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Texts & Contexts Concentration

The Department of Religion offers the graduate concentration in Texts & Contexts to explore literary and performative expressions of religion, including scriptures, through the lenses of history, philosophy, literary theory, and rhetoric.

The Texts & Contexts curriculum consists of four repeatable courses. Department faculty members teach material from their own specialties to address the course themes. Students may repeat a given course up to three times so long as it is offered with a different subtitle reflecting different material.

REL 610 Textual Practices in the Study of Religion

A theoretical and practical exploration of different textual practices and ways of approaching and interpreting them, focusing on an extended consideration of a single religious text or a single genre of religious texts.

Topics may include Reading Practices (Robert), Writing Religions and Cultures (Gold), Allegory and Parody (Frieden), Travel, Translation, and Pilgrimage (Frieden), and courses on specific authors: Augustine (Burrus), Kierkegaard (Robinson) or specific texts: Qur’an (Kassam), Torah/Pentateuch (Watts), Lotus Sutra (Fisher).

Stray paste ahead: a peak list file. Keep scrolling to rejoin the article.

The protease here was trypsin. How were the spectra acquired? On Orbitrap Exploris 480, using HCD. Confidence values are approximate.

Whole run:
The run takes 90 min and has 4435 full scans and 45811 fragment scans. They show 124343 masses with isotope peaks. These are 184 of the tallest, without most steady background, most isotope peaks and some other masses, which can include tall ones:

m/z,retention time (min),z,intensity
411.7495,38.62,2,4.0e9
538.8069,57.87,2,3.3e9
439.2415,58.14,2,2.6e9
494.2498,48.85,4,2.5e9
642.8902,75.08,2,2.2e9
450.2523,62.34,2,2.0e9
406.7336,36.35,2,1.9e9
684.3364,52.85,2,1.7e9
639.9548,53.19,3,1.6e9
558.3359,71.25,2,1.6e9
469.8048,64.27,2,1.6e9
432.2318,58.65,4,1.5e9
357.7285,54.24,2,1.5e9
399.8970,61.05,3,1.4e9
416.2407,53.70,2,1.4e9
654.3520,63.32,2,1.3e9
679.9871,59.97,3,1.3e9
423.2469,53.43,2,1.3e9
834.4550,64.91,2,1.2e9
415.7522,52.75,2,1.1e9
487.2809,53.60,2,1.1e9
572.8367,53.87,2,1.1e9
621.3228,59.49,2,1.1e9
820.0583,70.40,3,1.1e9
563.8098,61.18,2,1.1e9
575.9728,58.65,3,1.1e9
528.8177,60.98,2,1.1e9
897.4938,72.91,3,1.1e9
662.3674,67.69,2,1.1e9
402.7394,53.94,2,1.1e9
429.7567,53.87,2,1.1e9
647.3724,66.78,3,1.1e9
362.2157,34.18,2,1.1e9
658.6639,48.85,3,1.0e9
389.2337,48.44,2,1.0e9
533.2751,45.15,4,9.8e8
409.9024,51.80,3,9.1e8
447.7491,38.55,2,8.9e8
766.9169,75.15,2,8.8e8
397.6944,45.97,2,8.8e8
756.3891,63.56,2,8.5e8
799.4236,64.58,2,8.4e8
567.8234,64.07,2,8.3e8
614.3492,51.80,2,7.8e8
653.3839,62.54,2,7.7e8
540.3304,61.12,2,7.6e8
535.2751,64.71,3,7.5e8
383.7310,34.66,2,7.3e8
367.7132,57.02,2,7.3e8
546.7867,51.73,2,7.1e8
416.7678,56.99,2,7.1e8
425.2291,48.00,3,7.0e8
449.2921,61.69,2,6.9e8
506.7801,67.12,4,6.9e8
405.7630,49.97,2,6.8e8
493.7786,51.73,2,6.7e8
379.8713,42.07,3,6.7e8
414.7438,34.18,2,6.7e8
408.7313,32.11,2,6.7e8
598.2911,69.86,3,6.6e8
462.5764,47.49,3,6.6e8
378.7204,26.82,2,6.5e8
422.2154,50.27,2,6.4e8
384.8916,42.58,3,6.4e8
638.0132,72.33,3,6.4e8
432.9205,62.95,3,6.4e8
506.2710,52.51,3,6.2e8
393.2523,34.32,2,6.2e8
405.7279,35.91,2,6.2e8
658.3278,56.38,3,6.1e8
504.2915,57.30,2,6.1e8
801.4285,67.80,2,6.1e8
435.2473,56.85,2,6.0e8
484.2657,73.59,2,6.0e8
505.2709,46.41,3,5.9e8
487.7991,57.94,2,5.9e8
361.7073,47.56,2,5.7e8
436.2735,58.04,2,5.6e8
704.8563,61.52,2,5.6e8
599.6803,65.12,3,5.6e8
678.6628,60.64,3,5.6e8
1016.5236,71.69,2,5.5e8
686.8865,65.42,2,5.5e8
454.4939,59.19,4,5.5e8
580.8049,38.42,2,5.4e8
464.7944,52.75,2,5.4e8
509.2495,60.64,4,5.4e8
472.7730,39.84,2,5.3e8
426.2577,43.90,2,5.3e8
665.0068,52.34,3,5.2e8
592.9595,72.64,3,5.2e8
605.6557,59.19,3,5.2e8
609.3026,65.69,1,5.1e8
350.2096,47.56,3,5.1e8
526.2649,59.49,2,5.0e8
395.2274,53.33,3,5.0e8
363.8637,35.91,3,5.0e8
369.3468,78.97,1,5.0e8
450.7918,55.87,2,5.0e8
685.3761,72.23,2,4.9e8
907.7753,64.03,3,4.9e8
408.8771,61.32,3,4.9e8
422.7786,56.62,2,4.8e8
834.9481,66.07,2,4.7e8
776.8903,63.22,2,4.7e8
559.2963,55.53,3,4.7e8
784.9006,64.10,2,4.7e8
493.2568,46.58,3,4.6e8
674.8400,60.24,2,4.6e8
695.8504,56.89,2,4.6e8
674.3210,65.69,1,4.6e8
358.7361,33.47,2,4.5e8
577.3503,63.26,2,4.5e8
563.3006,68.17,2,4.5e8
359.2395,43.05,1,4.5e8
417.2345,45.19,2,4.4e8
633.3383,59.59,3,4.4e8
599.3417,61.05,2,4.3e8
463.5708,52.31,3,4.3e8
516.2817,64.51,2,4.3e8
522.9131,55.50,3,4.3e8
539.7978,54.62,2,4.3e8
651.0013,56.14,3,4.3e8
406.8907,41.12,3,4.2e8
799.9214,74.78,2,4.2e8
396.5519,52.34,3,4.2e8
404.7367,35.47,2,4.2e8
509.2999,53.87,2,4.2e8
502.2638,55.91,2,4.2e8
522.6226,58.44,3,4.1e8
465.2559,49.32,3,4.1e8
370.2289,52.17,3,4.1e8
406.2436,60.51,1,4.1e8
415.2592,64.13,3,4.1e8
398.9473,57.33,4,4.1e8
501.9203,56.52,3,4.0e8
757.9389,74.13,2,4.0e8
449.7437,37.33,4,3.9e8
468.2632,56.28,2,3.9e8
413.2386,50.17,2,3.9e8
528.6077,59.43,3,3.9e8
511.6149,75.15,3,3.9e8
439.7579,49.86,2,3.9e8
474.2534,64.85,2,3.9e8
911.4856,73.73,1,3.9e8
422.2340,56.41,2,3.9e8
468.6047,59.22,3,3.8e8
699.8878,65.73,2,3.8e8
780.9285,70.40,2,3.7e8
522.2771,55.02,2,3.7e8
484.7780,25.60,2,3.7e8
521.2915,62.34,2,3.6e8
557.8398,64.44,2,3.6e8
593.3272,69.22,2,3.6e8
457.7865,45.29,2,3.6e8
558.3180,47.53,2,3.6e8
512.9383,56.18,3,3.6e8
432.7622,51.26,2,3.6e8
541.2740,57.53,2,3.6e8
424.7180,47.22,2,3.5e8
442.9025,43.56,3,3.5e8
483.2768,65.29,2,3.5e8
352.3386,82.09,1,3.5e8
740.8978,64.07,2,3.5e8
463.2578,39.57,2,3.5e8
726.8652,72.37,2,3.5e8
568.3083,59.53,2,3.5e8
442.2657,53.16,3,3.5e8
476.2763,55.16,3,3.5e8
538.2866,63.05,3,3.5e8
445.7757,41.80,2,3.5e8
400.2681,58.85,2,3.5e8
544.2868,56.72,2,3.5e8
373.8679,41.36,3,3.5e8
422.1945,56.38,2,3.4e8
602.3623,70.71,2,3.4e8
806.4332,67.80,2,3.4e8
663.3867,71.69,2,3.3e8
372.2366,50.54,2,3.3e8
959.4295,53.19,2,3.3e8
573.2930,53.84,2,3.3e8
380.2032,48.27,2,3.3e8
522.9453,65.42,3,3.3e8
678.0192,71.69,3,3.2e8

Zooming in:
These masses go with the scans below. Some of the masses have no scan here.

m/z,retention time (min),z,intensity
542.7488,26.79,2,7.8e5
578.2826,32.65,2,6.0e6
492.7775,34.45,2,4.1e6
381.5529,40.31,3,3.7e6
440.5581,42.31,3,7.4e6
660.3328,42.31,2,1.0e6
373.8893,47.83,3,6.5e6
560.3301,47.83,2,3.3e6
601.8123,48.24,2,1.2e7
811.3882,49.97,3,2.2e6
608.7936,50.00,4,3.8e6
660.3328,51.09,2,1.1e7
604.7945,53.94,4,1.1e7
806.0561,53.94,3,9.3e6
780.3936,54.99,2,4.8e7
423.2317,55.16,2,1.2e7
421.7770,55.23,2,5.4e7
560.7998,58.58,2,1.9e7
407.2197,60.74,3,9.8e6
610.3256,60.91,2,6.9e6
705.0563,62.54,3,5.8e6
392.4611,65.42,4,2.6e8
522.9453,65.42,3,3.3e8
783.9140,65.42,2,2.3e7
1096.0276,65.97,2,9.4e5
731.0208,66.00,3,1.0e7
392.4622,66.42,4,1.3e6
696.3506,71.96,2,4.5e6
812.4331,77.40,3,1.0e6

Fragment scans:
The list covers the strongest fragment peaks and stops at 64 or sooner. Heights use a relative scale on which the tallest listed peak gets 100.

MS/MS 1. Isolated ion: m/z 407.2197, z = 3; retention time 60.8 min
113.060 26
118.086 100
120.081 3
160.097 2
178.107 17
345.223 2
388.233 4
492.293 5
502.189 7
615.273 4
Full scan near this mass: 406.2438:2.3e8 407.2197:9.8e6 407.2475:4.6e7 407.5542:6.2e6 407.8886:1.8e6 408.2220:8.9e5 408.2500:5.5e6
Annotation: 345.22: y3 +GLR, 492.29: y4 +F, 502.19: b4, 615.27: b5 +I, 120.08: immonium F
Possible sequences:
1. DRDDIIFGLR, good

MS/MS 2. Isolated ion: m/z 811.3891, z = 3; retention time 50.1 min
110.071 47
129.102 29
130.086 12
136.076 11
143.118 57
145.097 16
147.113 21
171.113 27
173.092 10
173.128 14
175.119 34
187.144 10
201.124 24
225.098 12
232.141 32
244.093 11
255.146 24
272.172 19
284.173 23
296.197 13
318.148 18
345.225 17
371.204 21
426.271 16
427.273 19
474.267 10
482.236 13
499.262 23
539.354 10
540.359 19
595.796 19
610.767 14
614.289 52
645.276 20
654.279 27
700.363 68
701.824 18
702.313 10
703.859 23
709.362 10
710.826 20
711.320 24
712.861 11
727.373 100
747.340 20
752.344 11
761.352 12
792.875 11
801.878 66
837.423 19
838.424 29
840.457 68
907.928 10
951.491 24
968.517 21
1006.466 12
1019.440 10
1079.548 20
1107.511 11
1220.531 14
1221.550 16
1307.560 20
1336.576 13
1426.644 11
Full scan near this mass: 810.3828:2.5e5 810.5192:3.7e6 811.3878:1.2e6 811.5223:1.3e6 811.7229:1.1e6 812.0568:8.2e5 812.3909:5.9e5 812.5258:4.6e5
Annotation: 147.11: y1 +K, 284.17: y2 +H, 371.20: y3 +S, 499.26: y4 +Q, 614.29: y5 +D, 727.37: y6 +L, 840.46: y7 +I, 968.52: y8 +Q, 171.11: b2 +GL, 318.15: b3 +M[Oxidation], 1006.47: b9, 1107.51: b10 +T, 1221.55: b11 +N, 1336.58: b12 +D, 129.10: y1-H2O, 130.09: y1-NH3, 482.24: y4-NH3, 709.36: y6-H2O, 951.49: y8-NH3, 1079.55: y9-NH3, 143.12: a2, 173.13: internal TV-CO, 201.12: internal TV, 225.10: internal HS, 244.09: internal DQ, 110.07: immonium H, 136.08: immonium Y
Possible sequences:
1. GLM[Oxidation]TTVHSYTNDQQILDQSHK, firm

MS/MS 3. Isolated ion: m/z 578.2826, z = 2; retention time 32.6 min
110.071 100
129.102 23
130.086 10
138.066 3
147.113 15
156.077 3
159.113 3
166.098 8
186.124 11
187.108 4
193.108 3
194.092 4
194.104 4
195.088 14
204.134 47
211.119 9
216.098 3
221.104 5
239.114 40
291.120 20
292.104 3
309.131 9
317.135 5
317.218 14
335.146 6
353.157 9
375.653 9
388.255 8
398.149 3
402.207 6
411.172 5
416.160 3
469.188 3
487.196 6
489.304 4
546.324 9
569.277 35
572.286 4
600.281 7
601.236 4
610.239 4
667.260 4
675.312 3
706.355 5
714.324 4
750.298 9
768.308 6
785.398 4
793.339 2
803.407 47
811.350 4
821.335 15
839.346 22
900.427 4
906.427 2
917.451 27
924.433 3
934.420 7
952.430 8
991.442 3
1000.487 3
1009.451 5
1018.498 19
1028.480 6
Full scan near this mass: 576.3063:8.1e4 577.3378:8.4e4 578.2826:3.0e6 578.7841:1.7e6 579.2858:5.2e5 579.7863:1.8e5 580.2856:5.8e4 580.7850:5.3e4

REL 620 Textual Scripts in the Study of Religion

Theories and descriptions of how texts shape people’s words, actions and experiences, both religious and secular, and how people use and perform texts for spiritual and social effects on religious objects, cultures, traditions and themselves.

Topics may include Iconic Books and Performative Texts (Watts), Confessions and Confession (Burrus), or Performance Theory (Robert).

REL 630 Textual Bodies in the Study of Religion

An exploration of the intersections of texts and bodies within religious cultures—texts as bodies (from literary corpus to material object), bodies as texts (inscribed and read), and above all bodies in texts.

Topics may include Martyrs and Saints (Burrus), Religious Corporealities (Robert), or Pollution and Purity in Leviticus (Watts).

REL 640 Textual Archives in the Study of Religion

Historical research into religions, including archival research, and also theories and examples of how archives, scriptures, oral traditions and academic histories function as repositories of collective memory and religious identity.  

Topics may include Religion in the Archive (Robinson), Memory, Culture, Religion (Gold), or The Functions of Scriptures (Watts).

Core Faculty for the Texts & Contexts concentration

  • Virginia Burrus
  • Ken Frieden
  • Marcia Robinson
  • William Robert
  • James W. Watts

Associated Religion Faculty for the Texts & Contexts concentration

  • Ann Grodzins Gold
  • Tazim R. Kassam